A rare collection has just arrived at Yatzer and we felt compelled to share a rare experience and journey into the depths of the world below our pedestrian experiences. A world renowned Japanese 'underground photographer', Hoichi Nishiyama originally published his civil engineering photography book named 'Tunnel' in 2005. Now the collection of 56 images will be available in a special iPad edition app with 30 new, unpublished works added to the list. Each photograph will be accompanied by a detailed text written by Nishiyama and the editor of the book, Naoko Aono, with background and an insight into the underground world many people will never get to see.
Below our above ground marvels (bridges and skyscrapers), there is a world of astonishing work accomplished by engineers and miners that allows for subway transportation or prevents river floods for example. This necessary and important work takes part in a world rarely experienced; Hoichi Nishiyama is the man who has made a career out of capturing these landscapes in their purest state.
These long and arduous projects have a very dark beginning as the initial excavations begin. This first hole is called a 'pilot drift.' You first drill with a tunnel boring machine (TBM) or as people call it, a 'mole' and then widen it with the New Austrian Widening Method (NATM) as displayed in the Kanaya Tunnel on the Second Tomei Expressway. In this photo, Nishiyama captures the preparation and the point of no return. At this moment, plans have been made, the tunnel has been imagined and the team prepares to proceed with a plan. Only one picture captures the beginning because it will never be the same. It is mysterious, magical, tense and beautiful all at the same time.
Throughout the photography process, these massive landscapes maintain a level of structural continuity that speaks of the skill and teamwork of the engineers involved. Nishiyama captures the distance and sight lines that allow us to embrace the imagination and complexity of each space. At the Tokyo Bay site, it took eight machines to drill the distance of 20km both up and down, which means each shield machine took on about 2.5km. The machines will meet at some point to be dismantled upon completion. It is perplexing to imagine how they drill from both sides to meet with only a difference of a millimeter (if any).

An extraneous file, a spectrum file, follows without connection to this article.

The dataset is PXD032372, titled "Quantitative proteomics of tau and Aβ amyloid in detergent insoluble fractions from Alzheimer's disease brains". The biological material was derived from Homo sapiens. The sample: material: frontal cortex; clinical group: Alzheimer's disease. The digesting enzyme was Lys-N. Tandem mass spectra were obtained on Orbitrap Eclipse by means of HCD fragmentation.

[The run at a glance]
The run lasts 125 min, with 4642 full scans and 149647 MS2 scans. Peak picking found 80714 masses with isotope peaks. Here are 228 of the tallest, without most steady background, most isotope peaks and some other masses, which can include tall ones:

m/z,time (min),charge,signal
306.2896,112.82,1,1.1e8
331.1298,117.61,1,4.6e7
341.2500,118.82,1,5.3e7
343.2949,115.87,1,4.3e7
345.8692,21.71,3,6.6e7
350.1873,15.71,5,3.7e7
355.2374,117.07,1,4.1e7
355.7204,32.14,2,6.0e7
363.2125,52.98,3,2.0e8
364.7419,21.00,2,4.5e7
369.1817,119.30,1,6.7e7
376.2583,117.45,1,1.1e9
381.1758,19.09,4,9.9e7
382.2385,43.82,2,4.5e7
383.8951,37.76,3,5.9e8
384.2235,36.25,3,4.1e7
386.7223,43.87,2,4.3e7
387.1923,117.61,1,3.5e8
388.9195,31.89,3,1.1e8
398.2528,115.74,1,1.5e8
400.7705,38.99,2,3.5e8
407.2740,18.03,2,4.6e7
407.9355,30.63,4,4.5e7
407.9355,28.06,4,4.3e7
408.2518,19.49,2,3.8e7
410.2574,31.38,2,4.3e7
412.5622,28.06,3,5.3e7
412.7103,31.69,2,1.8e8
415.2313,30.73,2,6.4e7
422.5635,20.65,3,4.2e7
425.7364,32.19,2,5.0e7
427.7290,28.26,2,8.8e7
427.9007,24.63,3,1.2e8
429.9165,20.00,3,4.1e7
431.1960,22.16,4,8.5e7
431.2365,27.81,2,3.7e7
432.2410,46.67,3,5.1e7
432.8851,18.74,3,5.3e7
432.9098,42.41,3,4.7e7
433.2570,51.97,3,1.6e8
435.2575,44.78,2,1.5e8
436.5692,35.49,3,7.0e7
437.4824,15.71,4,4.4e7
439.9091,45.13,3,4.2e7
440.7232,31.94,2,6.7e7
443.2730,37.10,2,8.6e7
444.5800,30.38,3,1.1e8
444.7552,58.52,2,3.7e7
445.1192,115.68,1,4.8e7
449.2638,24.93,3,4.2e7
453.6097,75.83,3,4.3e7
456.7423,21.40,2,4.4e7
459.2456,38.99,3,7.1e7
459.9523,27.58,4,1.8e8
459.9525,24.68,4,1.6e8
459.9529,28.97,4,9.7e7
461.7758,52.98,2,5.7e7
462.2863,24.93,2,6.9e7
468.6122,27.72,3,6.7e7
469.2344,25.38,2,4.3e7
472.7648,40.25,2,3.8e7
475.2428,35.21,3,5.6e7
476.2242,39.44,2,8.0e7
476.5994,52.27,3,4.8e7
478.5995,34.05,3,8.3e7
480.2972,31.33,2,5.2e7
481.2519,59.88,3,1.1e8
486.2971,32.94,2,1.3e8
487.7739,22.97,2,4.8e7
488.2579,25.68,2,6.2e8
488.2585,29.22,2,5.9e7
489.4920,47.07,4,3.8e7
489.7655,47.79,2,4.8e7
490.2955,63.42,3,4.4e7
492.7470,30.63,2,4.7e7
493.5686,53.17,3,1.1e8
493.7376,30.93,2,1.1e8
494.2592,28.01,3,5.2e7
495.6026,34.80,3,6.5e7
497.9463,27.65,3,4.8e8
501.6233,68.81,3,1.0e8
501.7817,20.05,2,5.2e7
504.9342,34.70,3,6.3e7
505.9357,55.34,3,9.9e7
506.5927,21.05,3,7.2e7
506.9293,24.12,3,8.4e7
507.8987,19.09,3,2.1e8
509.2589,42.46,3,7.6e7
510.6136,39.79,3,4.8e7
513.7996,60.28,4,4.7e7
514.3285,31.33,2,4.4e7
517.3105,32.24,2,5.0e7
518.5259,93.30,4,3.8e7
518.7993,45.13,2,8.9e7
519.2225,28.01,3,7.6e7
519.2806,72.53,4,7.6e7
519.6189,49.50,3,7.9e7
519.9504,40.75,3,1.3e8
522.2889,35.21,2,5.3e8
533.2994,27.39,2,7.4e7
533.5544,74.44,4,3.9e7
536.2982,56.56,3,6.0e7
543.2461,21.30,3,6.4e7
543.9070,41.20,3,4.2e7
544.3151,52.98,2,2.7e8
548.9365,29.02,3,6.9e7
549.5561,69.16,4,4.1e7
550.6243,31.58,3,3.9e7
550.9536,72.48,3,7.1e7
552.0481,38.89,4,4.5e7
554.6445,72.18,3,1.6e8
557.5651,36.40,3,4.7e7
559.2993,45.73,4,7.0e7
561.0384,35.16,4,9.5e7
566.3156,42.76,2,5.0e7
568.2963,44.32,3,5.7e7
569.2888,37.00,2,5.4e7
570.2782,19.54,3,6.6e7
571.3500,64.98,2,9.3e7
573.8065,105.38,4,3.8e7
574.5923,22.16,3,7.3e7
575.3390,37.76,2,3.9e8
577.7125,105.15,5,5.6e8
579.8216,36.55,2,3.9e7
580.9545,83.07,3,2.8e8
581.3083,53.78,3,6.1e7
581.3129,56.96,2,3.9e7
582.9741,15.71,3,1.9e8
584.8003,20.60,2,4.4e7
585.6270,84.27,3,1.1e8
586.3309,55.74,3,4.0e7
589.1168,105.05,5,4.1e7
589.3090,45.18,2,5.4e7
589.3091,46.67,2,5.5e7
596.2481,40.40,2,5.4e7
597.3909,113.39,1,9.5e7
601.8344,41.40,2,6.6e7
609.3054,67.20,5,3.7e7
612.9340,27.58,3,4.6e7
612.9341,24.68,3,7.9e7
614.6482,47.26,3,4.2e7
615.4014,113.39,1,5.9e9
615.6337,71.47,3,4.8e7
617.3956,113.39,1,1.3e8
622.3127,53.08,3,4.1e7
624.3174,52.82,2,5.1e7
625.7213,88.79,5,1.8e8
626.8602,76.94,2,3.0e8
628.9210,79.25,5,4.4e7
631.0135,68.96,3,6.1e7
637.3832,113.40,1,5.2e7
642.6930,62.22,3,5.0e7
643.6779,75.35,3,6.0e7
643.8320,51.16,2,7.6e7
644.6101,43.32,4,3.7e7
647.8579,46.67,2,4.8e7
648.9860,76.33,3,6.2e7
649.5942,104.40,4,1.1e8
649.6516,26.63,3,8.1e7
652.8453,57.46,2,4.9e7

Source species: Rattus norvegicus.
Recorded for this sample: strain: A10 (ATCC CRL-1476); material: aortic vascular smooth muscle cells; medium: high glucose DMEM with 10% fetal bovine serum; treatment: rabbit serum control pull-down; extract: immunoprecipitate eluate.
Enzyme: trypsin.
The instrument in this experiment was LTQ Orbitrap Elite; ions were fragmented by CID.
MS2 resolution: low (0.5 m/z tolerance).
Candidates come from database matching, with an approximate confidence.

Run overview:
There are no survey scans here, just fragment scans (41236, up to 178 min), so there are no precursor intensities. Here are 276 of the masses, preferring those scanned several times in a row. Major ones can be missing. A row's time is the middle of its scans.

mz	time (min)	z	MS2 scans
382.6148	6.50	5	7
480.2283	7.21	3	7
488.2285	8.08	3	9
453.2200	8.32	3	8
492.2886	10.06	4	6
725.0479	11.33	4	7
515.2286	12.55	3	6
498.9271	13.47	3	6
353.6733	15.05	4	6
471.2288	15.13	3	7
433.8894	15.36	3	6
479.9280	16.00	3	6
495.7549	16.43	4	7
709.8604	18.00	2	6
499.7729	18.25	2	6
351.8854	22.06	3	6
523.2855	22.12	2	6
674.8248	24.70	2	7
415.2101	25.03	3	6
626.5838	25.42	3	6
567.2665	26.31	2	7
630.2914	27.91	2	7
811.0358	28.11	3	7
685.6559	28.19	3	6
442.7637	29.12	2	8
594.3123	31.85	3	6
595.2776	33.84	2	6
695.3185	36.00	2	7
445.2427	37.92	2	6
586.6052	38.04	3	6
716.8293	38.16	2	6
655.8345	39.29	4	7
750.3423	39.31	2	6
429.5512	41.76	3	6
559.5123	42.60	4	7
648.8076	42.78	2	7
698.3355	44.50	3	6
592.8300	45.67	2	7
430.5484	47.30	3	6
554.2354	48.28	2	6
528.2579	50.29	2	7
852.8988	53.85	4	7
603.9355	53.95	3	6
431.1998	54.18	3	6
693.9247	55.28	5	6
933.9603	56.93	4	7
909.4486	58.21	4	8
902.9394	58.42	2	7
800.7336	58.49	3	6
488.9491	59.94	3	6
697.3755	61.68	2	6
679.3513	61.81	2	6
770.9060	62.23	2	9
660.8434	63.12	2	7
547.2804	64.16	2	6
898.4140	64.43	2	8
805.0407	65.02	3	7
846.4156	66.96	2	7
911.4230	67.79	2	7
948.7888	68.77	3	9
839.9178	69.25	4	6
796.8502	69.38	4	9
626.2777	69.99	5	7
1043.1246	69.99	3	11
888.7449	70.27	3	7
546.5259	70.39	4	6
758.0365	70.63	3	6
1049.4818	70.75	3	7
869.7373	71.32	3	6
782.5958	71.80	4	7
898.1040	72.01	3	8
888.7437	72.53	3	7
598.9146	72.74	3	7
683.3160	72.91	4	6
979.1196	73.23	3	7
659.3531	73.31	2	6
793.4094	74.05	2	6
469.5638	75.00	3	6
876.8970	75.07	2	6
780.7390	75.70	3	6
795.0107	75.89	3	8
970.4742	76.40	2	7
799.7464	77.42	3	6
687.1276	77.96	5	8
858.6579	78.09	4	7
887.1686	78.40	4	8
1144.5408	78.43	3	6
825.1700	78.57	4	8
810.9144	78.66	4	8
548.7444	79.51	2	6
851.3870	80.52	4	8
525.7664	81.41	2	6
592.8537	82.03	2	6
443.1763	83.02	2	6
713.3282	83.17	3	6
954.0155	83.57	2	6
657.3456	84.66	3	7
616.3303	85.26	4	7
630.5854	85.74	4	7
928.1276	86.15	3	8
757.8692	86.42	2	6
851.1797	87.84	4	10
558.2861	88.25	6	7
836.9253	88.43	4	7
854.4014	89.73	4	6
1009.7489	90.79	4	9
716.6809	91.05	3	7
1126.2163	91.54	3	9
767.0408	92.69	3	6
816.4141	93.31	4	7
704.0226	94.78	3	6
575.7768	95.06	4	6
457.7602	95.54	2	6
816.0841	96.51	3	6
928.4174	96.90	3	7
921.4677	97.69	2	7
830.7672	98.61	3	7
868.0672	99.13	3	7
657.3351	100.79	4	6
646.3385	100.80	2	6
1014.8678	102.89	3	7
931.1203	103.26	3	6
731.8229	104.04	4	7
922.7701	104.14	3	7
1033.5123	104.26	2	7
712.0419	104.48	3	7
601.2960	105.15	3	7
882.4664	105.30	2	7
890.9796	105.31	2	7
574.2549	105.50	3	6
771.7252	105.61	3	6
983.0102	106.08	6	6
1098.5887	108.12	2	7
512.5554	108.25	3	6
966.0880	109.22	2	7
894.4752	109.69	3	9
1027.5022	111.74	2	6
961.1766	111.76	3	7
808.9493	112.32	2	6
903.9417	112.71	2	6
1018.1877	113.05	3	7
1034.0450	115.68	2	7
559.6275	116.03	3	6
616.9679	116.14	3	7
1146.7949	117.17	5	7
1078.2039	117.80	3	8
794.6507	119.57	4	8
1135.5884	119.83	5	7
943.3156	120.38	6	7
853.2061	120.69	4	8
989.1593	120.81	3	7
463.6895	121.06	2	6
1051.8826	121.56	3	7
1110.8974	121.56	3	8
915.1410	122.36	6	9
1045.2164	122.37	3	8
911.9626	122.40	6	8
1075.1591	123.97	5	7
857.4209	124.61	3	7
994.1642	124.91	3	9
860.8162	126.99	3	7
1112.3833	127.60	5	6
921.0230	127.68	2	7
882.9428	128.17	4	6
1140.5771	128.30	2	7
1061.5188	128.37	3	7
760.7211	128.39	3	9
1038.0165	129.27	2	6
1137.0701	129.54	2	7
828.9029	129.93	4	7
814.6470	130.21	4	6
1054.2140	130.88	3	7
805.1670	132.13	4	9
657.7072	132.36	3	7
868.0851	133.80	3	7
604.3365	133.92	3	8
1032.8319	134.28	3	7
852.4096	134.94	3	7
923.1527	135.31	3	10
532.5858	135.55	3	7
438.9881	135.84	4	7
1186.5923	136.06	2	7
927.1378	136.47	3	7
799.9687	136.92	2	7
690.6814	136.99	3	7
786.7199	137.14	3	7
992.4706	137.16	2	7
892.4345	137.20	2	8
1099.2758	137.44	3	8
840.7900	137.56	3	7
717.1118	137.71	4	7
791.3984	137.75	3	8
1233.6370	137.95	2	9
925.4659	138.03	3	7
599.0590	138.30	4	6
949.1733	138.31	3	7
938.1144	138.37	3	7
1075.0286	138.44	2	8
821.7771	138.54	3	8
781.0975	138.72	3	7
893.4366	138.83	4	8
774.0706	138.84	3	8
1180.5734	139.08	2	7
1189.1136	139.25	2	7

We can understand that the process and materials may not be seductive to the common eye but we understand that our Yatzer readers have the eyes to see beauty in the most complex of processes and experiences. Although the process is unknown and unfamiliar, Hoichi Nishiyama manages to artfully capture the imagination and expressions of these tunnels. They are silent, although you can imagine how sound moves through the space. They are lonely, although you imagine the immense team and teamwork it takes to makes these projects come to fruition. Finally, they are simple in form, although you can imagine the complexity of the machinery needed in order to achieve such spaces. Nishiyama's work is rare and his ambition to continue documenting such landscapes commendable.
About Hoichi Nishiyama
Born in 1952 in Tokyo, Nishiyama graduated from Tokyo Zokei University’s design department in photography. After working at Hakuhodo and Tokyu agency, he turned to freelance projects. After working in commercial photography, he moved on to civil engineering photography in 1993 where his photographs of past legacies in civil engineering and civil engineering construction have been regularly printed in industry magazines. He also photographs calendars and completion photographs for major construction companies. He is also the chief of the “photographing civil engineering” office and has published photography books such as: Harbor Legacy (Japan Dredging and Reclamation Engineering Association) and Taushubetsu (Kodansha) in 2002, Civil Engineering by the Water (INAX publishing) in 2003 and SADO MINE (Niigata Daily Newspaper Company in 2011. He has held photography exhibitions every year since 1997. His work, Taushubetsu, was awarded the Publishing Culture Award 2003 by the Institution of Civil Engineers.